Chinese inmates in Jixi labor camp are reportedly forced to slay demons, battle goblins and cast spells in online games to farm credits for prison guards who trade virtual currencies for real money.
A former prison guard turned inmate, told The Guardian that the operation was even more lucrative than the physical labor that prisoners were also forced to do. He shares:
“There were 300 prisoners forced to play games. We worked 12-hour shifts in the camp. I heard them say they could earn 5,000-6,000rmb [US $770-$925] a day. We didn’t see any of the money. The computers were never turned off.”
He adds that the inmates were kept playing until they could barely see things and missing the daily quota would result in physical punishment and abuse.
It is a phenomenon known as “gold farming,” the monotonous repetition of basic tasks in online games such as World of Warcraft to build up online credits, which millions of gamers around the world are prepared to pay real money for.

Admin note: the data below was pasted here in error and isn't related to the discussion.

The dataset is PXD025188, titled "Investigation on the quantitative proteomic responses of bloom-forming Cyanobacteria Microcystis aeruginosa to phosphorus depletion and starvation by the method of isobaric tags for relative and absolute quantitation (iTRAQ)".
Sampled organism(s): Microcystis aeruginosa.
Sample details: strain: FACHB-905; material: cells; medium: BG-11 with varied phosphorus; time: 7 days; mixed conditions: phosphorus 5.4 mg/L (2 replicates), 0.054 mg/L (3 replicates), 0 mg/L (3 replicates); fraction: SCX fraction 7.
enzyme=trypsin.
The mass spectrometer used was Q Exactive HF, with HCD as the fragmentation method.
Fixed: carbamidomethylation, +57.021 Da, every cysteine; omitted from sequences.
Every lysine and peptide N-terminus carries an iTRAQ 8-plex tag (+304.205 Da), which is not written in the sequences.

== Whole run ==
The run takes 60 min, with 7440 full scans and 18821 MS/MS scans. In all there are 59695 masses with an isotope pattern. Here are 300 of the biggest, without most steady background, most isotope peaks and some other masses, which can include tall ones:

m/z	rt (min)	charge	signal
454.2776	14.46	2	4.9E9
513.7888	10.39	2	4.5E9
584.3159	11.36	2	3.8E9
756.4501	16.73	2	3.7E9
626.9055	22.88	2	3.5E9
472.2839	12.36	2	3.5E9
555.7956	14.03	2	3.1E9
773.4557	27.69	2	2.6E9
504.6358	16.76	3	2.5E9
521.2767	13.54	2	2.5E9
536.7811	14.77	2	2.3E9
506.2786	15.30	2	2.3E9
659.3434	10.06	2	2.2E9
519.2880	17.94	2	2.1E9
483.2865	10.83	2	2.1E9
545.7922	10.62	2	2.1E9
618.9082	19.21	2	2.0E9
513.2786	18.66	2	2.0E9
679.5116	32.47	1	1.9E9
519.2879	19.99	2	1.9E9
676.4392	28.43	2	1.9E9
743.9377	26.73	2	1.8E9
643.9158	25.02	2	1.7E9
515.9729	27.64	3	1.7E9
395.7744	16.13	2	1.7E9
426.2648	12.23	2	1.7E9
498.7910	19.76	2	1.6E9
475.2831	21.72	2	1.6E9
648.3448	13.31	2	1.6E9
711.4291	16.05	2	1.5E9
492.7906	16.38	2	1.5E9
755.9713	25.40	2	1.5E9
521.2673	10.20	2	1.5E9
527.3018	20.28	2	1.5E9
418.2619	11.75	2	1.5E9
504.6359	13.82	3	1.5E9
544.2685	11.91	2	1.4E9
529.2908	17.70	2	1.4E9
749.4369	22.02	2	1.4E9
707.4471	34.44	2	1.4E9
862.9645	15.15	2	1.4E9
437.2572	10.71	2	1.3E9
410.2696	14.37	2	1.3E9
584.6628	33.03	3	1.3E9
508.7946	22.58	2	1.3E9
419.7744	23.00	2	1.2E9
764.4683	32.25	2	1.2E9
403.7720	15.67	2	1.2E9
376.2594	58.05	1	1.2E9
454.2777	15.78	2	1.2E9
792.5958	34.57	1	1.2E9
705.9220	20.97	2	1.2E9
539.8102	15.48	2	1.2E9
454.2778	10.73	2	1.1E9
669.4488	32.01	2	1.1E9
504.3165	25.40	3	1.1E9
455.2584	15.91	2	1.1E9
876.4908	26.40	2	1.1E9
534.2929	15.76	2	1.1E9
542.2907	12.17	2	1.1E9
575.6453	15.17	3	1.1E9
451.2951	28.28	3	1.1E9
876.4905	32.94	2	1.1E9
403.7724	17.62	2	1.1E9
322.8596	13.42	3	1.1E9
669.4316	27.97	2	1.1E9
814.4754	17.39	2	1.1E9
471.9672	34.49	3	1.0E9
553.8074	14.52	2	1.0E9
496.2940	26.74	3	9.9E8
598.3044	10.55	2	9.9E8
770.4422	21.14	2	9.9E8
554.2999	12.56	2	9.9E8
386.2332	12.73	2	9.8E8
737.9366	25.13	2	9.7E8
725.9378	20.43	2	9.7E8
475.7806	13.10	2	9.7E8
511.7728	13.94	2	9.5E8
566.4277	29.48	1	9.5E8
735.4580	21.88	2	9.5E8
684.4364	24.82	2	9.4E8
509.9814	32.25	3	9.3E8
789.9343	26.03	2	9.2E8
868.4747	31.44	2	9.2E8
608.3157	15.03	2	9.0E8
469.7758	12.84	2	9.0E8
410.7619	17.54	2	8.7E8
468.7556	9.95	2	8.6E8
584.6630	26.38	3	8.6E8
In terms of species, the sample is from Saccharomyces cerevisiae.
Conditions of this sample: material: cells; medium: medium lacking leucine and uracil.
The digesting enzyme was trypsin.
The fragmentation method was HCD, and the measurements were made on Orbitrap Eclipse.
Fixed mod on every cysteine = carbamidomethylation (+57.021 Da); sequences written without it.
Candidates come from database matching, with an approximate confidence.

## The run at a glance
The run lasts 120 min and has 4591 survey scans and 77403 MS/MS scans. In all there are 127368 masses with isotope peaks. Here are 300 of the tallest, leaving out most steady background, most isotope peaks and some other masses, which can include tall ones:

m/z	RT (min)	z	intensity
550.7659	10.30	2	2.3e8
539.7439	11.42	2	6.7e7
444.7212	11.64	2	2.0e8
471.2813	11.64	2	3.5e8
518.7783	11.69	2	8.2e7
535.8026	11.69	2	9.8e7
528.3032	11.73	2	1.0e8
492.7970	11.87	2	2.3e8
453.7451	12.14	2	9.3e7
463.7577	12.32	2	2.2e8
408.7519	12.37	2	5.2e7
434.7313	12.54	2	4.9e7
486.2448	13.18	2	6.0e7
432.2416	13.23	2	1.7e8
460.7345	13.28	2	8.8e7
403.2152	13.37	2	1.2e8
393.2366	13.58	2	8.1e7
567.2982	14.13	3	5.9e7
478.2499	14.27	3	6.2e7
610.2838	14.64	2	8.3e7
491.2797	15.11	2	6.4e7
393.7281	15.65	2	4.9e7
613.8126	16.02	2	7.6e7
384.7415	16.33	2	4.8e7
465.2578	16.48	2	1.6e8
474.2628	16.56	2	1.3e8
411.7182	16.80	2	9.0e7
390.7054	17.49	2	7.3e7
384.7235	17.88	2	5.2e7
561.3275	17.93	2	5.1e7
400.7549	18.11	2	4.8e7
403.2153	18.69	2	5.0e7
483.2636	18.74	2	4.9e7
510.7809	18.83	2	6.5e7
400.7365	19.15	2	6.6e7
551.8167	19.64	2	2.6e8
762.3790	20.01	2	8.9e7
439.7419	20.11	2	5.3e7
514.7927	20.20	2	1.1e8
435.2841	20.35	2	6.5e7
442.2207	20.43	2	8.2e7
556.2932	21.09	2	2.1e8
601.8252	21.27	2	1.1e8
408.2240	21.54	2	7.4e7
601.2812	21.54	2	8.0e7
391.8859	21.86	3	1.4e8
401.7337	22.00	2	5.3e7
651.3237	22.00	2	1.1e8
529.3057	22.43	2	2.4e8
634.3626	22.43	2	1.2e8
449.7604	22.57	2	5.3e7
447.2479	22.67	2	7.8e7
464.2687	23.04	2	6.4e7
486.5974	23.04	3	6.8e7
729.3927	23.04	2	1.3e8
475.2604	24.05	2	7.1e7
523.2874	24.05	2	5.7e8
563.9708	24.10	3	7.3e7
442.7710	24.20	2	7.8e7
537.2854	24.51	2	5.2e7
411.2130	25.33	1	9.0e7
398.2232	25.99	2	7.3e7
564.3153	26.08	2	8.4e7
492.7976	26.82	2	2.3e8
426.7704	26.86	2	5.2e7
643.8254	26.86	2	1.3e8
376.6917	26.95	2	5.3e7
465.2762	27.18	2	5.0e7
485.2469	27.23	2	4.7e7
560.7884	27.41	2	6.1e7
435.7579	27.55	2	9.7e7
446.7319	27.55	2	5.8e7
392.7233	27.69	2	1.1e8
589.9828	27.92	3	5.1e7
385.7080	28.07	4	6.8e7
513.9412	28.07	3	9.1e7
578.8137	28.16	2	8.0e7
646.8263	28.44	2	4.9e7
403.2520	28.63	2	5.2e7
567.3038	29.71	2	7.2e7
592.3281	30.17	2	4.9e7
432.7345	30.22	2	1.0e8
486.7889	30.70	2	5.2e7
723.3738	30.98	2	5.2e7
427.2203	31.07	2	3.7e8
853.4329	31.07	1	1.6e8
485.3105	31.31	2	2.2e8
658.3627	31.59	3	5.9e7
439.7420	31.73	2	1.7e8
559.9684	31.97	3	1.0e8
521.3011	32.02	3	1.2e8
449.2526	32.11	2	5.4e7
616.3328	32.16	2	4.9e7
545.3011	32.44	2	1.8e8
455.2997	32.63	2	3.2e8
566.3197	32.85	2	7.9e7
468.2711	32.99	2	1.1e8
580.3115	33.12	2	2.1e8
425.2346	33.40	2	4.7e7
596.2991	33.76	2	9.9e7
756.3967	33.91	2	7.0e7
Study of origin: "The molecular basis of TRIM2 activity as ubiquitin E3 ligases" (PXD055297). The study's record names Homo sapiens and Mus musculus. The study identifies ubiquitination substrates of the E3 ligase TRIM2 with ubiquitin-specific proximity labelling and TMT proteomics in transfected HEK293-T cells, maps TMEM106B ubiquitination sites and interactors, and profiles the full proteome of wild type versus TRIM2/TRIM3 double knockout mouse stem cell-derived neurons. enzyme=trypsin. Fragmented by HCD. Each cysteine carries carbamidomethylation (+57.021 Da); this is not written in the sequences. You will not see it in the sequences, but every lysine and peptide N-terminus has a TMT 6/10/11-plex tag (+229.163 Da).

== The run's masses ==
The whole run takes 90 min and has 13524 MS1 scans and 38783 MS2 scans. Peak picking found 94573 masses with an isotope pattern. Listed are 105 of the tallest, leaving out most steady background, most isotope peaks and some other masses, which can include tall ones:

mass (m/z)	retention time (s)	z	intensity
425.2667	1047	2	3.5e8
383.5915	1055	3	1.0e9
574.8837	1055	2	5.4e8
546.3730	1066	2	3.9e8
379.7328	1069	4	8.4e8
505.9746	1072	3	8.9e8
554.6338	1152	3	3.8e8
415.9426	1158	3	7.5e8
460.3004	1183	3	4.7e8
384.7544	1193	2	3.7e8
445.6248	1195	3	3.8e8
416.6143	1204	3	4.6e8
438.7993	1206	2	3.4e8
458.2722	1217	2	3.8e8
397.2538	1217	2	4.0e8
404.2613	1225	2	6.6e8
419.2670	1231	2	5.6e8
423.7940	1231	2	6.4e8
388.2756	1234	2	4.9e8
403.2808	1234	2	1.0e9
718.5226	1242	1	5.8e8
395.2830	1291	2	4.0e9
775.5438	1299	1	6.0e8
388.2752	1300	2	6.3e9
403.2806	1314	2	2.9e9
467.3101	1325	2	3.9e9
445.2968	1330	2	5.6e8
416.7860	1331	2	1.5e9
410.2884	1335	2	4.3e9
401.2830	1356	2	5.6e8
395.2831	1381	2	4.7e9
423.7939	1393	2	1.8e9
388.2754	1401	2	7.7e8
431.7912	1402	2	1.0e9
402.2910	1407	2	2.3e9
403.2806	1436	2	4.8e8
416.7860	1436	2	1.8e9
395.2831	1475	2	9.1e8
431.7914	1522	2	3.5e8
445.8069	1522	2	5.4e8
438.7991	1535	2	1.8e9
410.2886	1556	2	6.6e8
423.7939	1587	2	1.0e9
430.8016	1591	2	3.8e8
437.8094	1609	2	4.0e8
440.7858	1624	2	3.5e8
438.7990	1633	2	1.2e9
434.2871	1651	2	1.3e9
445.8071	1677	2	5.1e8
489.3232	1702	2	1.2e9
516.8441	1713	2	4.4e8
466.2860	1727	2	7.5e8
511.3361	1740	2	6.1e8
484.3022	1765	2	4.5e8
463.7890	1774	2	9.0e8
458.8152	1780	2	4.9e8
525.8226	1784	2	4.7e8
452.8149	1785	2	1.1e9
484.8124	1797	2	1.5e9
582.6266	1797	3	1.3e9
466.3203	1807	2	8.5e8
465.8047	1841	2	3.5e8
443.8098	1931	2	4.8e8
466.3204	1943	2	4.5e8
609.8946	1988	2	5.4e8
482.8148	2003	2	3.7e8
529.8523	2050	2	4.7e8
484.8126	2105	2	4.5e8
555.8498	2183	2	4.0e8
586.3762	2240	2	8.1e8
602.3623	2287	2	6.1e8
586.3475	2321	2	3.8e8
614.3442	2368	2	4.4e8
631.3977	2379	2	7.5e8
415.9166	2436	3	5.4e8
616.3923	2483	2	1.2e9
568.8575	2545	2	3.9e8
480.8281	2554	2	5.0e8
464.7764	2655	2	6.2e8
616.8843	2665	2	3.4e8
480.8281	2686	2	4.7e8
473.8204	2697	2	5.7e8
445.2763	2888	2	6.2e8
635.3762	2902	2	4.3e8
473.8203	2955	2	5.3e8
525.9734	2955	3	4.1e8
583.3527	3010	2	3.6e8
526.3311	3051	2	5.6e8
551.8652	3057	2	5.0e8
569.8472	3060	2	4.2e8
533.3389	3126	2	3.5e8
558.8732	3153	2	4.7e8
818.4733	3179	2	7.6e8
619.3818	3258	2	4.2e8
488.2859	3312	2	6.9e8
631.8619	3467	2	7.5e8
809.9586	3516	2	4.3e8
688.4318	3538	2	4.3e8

The trading of virtual currencies in multiplayer games has become so rampant in China that it is increasingly difficult to regulate. This exploitation of prisoners is a clear example of such.
It is estimated that 80% of all gold farmers are in China, the world’s largest Internet population. There are thought to be 100,000 full-time gold farmers in the country, which doesn’t come as a surprise given that the pay is actually better than what they would get for working in a factory.